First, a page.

Fig. 6
Fig. 6. The expression of the CD66c gene at the transcriptomic level in cultured BCSCs in a time-dependent manner.
(A) The expression of CD66c in BCSCs was confirmed by RT-PCR using mRNA extracted from BCSCs at the transcriptomic level. (B) Quantitative data of the expressed CD66c gene normalized by GAPDH in BCSCs. Data are expressed as the mean ± SEM. *P < 0.05 or **P < 0.02 versus MCF-7 group.
Fig. 7
Fig. 7. The expression of CD66c at the protein level in cultured BCSCs in a time-dependent manner.
The expression of CD66c protein increased in a time-dependent manner in BSCSs compared to MCF-7 cells, in agreement with the transcriptomic results. These results indicate that the expression of CD66c is related to the maintenance period in CSCs, but not in cancer cells. (A) Confirmation of the expression of CD66c protein by western blotting. (B) Quantitative graph of the western blot. Data are expressed as the mean ± SEM. ***P < 0.01 versus MCF-7 group. (C) Resulting peaks of the CD66c protein levels as a factor of time expressed on the surface of BCSCs in the form of a histogram according to FACS data. (D) Quantitative graph of the shifted peak in the FACS data. Data are expressed as the mean ± SEM. *P < 0.05 and ***P < 0.01 for MCF-7 versus BCSC (7 days) or BCSC (14 days); **P < 0.02 for BCSC (14 days) versus BCSC (21 days). (E) The images of CD66c expressed on the surface of the BCSCs according to cell binding assay. Data are expressed as the mean ± SEM. **P < 0.02 versus MCF-7 group. (F) Identification of the characteristics of CSCs in BCSCs expressing CD66c by immunocytochemistry.
Fig. 8
Fig. 8. Biological effects of CD66c in BCSCs by CD66c gene silencing using shRNA.
To determine the biological function of CD66c in BCSCs, BCSCs were treated with several shRNAs. The knock-down of the CD66c gene by shRNA at the transcriptomic (A) and protein (B) level. (C) Cell death and adhesion in BCSCs treated with shRNA-C against CD66c by crystal violet staining. (D) Cell viability in BCSCs treated with shRNA-C. Scrambled shRNA (SC) was used as a negative control here. ***P < 0.01 for NC group versus shRNA-C treated group.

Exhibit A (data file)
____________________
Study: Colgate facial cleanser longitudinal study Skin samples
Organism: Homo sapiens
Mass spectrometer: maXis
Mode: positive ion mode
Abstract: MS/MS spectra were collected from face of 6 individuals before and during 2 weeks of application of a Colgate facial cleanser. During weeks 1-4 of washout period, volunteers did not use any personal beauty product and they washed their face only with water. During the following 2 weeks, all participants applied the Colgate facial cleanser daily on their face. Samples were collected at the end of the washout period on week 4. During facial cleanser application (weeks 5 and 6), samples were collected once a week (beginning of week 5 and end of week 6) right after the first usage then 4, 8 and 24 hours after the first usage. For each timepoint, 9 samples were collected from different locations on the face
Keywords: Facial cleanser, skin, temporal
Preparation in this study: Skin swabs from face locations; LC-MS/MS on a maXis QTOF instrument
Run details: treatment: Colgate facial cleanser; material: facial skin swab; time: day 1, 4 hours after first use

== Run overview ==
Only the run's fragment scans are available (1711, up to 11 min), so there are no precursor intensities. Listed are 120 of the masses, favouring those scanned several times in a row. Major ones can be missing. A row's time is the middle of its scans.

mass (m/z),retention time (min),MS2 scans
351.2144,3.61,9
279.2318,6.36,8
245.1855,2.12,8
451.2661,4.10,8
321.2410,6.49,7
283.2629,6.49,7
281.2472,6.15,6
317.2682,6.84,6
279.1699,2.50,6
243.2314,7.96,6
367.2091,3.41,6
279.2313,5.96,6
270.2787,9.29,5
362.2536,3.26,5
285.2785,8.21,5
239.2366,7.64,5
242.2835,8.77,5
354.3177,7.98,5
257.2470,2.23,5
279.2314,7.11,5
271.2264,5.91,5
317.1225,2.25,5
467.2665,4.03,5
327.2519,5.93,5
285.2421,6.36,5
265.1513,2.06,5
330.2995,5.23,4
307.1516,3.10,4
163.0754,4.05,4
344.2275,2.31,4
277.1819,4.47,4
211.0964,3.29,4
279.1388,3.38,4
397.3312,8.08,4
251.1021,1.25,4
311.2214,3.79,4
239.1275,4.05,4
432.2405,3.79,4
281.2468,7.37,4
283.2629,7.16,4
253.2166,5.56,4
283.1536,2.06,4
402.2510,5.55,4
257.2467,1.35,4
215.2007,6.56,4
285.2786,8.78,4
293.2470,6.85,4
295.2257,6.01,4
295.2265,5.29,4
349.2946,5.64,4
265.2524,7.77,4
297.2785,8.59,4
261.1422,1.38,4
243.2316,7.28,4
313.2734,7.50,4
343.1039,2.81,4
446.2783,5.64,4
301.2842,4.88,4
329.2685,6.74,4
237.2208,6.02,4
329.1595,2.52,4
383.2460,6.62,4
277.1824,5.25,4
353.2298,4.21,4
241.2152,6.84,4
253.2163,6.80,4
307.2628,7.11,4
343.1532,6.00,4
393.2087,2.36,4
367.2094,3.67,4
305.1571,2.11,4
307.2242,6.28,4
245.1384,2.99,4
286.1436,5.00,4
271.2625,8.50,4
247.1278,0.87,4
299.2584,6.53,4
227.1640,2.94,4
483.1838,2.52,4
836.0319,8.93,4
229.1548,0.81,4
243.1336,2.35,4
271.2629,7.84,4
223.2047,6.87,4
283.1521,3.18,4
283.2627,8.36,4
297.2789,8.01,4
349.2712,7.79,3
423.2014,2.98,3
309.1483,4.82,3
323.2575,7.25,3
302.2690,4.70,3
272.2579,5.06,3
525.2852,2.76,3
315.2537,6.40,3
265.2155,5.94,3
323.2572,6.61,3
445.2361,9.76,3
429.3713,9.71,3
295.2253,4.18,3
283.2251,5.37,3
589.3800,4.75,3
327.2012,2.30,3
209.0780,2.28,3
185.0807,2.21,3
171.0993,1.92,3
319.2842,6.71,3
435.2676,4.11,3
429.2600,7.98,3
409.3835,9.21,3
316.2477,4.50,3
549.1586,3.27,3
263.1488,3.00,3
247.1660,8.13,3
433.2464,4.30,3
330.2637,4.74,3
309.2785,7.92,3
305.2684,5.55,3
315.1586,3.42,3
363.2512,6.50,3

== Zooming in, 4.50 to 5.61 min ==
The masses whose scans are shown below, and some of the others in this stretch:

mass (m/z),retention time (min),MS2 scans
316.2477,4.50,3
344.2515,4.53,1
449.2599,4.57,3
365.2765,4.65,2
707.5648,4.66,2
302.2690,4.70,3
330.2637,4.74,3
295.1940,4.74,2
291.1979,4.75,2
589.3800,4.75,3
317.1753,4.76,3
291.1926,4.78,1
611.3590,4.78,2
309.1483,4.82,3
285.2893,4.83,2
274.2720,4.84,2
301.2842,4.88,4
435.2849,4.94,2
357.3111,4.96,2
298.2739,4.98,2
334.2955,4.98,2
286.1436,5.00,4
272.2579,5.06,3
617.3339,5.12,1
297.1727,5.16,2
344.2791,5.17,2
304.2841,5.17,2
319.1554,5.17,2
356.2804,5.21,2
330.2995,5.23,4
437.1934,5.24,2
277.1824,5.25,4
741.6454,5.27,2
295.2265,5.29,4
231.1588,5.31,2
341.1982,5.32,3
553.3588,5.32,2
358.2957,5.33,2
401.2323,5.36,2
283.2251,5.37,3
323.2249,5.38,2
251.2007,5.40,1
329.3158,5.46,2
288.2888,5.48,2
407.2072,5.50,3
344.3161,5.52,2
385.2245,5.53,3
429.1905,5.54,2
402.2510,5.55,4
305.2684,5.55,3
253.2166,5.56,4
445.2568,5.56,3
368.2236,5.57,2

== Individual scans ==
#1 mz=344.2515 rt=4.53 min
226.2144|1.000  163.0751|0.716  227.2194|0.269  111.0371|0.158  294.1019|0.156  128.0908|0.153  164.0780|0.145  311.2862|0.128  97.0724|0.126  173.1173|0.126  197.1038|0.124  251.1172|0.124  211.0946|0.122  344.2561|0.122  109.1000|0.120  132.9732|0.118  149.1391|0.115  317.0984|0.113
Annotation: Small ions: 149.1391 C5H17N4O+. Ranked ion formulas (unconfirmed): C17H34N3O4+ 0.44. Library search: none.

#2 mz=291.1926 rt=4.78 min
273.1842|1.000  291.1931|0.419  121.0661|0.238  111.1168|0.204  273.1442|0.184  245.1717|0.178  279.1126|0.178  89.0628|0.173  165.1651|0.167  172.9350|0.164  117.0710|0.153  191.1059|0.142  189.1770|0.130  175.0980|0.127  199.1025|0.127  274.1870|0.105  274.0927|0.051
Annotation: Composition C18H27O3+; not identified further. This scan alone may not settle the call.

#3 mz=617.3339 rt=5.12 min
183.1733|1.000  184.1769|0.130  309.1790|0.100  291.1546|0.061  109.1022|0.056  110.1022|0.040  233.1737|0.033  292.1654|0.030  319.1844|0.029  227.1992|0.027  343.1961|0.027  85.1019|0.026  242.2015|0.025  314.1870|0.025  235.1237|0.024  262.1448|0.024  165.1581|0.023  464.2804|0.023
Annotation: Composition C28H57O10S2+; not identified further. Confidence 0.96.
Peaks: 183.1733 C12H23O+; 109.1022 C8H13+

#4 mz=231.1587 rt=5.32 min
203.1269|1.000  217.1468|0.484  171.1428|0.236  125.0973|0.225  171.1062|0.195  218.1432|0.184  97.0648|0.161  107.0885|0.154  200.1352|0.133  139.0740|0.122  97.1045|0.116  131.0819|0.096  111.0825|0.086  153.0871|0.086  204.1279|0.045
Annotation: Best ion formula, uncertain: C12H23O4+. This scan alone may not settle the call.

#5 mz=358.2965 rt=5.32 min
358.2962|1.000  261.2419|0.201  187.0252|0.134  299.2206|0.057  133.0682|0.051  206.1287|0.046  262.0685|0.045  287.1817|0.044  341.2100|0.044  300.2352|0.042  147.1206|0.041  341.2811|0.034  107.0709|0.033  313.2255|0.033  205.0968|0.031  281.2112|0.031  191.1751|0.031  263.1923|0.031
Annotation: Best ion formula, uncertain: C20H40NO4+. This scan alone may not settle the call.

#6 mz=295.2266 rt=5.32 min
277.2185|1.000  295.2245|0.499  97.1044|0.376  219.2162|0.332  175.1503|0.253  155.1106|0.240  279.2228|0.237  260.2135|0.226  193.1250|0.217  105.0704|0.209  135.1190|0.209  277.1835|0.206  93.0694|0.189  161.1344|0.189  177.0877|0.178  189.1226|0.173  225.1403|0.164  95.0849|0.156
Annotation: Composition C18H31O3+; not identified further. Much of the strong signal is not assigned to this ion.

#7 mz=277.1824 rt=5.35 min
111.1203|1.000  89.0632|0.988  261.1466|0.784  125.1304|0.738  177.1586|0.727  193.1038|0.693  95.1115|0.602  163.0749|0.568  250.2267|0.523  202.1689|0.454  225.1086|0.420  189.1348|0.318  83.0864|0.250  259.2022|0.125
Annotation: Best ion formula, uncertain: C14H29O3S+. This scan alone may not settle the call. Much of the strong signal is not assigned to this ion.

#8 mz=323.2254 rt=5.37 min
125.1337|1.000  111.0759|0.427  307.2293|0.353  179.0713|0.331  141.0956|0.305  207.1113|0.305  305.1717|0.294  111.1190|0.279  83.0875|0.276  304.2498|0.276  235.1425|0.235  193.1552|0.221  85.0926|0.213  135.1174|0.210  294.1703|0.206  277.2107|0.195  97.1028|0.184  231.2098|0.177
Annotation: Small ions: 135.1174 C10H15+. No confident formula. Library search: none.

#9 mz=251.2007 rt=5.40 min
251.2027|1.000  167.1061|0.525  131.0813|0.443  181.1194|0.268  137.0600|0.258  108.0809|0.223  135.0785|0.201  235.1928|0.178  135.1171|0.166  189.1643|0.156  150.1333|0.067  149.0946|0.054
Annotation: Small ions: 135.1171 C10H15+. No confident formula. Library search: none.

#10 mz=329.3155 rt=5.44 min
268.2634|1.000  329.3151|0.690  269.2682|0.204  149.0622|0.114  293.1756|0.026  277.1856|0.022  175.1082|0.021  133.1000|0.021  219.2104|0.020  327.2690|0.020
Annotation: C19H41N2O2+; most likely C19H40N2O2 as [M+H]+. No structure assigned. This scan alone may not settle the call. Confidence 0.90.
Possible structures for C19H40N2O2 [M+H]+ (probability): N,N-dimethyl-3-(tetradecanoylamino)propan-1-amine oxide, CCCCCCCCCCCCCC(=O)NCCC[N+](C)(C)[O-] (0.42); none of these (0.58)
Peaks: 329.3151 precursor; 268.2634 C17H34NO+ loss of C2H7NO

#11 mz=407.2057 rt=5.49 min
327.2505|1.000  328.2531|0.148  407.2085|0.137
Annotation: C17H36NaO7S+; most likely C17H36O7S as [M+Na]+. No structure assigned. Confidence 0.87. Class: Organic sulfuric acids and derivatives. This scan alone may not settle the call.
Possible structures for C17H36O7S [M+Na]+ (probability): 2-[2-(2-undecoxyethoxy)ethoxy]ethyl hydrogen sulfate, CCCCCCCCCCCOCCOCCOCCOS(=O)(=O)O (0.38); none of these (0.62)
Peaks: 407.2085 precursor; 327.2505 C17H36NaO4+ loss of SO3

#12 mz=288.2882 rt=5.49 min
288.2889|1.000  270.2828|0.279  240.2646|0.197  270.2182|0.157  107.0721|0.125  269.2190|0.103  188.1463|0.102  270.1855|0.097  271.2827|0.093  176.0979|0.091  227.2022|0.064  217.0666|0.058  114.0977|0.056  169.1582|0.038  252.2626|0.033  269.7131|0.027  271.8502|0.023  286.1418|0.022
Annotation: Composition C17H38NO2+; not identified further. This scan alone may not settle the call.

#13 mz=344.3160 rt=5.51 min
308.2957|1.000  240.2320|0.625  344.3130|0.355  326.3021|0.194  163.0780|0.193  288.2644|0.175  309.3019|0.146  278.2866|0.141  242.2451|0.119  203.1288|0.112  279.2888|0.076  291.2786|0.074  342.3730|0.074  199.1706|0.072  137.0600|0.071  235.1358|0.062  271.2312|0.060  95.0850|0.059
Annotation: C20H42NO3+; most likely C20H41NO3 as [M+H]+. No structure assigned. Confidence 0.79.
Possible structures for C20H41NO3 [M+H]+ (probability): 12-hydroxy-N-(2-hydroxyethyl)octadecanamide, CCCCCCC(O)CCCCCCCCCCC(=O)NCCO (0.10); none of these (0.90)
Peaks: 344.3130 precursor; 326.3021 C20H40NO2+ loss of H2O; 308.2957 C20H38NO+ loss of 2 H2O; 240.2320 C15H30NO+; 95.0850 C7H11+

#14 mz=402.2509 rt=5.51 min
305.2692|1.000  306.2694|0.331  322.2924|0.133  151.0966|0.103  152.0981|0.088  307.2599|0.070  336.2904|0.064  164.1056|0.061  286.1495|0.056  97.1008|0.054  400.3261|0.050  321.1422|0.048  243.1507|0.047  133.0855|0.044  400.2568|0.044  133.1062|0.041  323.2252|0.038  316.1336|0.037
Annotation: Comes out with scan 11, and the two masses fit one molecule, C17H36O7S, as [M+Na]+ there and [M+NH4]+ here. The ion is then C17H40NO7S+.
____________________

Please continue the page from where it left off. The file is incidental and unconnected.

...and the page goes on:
Fig. 9
Fig. 9. Enhanced cell death in BCSCs treated with shRNA-C under oxidative stress conditions.
(A) Transfection efficiency images of shRNA-C expressing a lentiviral vector for the knock-down of the CD66c gene. (B) Cell viability of BCSCs treated with shRNA-C under oxidative stress conditions. Data are expressed as the mean ± SEM. **P < 0.02 for in the absence or presence of H2O2. ***P < 0.01 for H2O2-only group versus H2O2treated with shRNA-C group. (C) FACS analysis of cell death induced by treatment with H2O2 post-shRNA-C transfection in BCSCs. (D) Quantitative viable cell population of BCSCs treated with shRNA-C and H2O2 by FACS analysis. Data are expressed as the mean ± SEM. *P < 0.05 or **P < 0.02 for the comparison of no H2O2 treated groups and H2O2 treated groups or **P < 0.02 for shRNA-SC versus shRNA-C groups in the presence of H2O2. ***P < 0.01 for the comparison of NC and shRNA-C groups in the presence of H2O2. (E) Quantitative death cell population induced by shRNA-C treatment with H2O2. Data are expressed as the mean ± SEM. *P < 0.05 or **P < 0.02 for in the absence or presence of H2O2. **P < 0.02 for the comparison of shRNA-SC with H2O2 group and shRNA-C with H2O2 group. ***P < 0.01 for the comparison of H2O2 only group and shRNA-C with H2O2 group.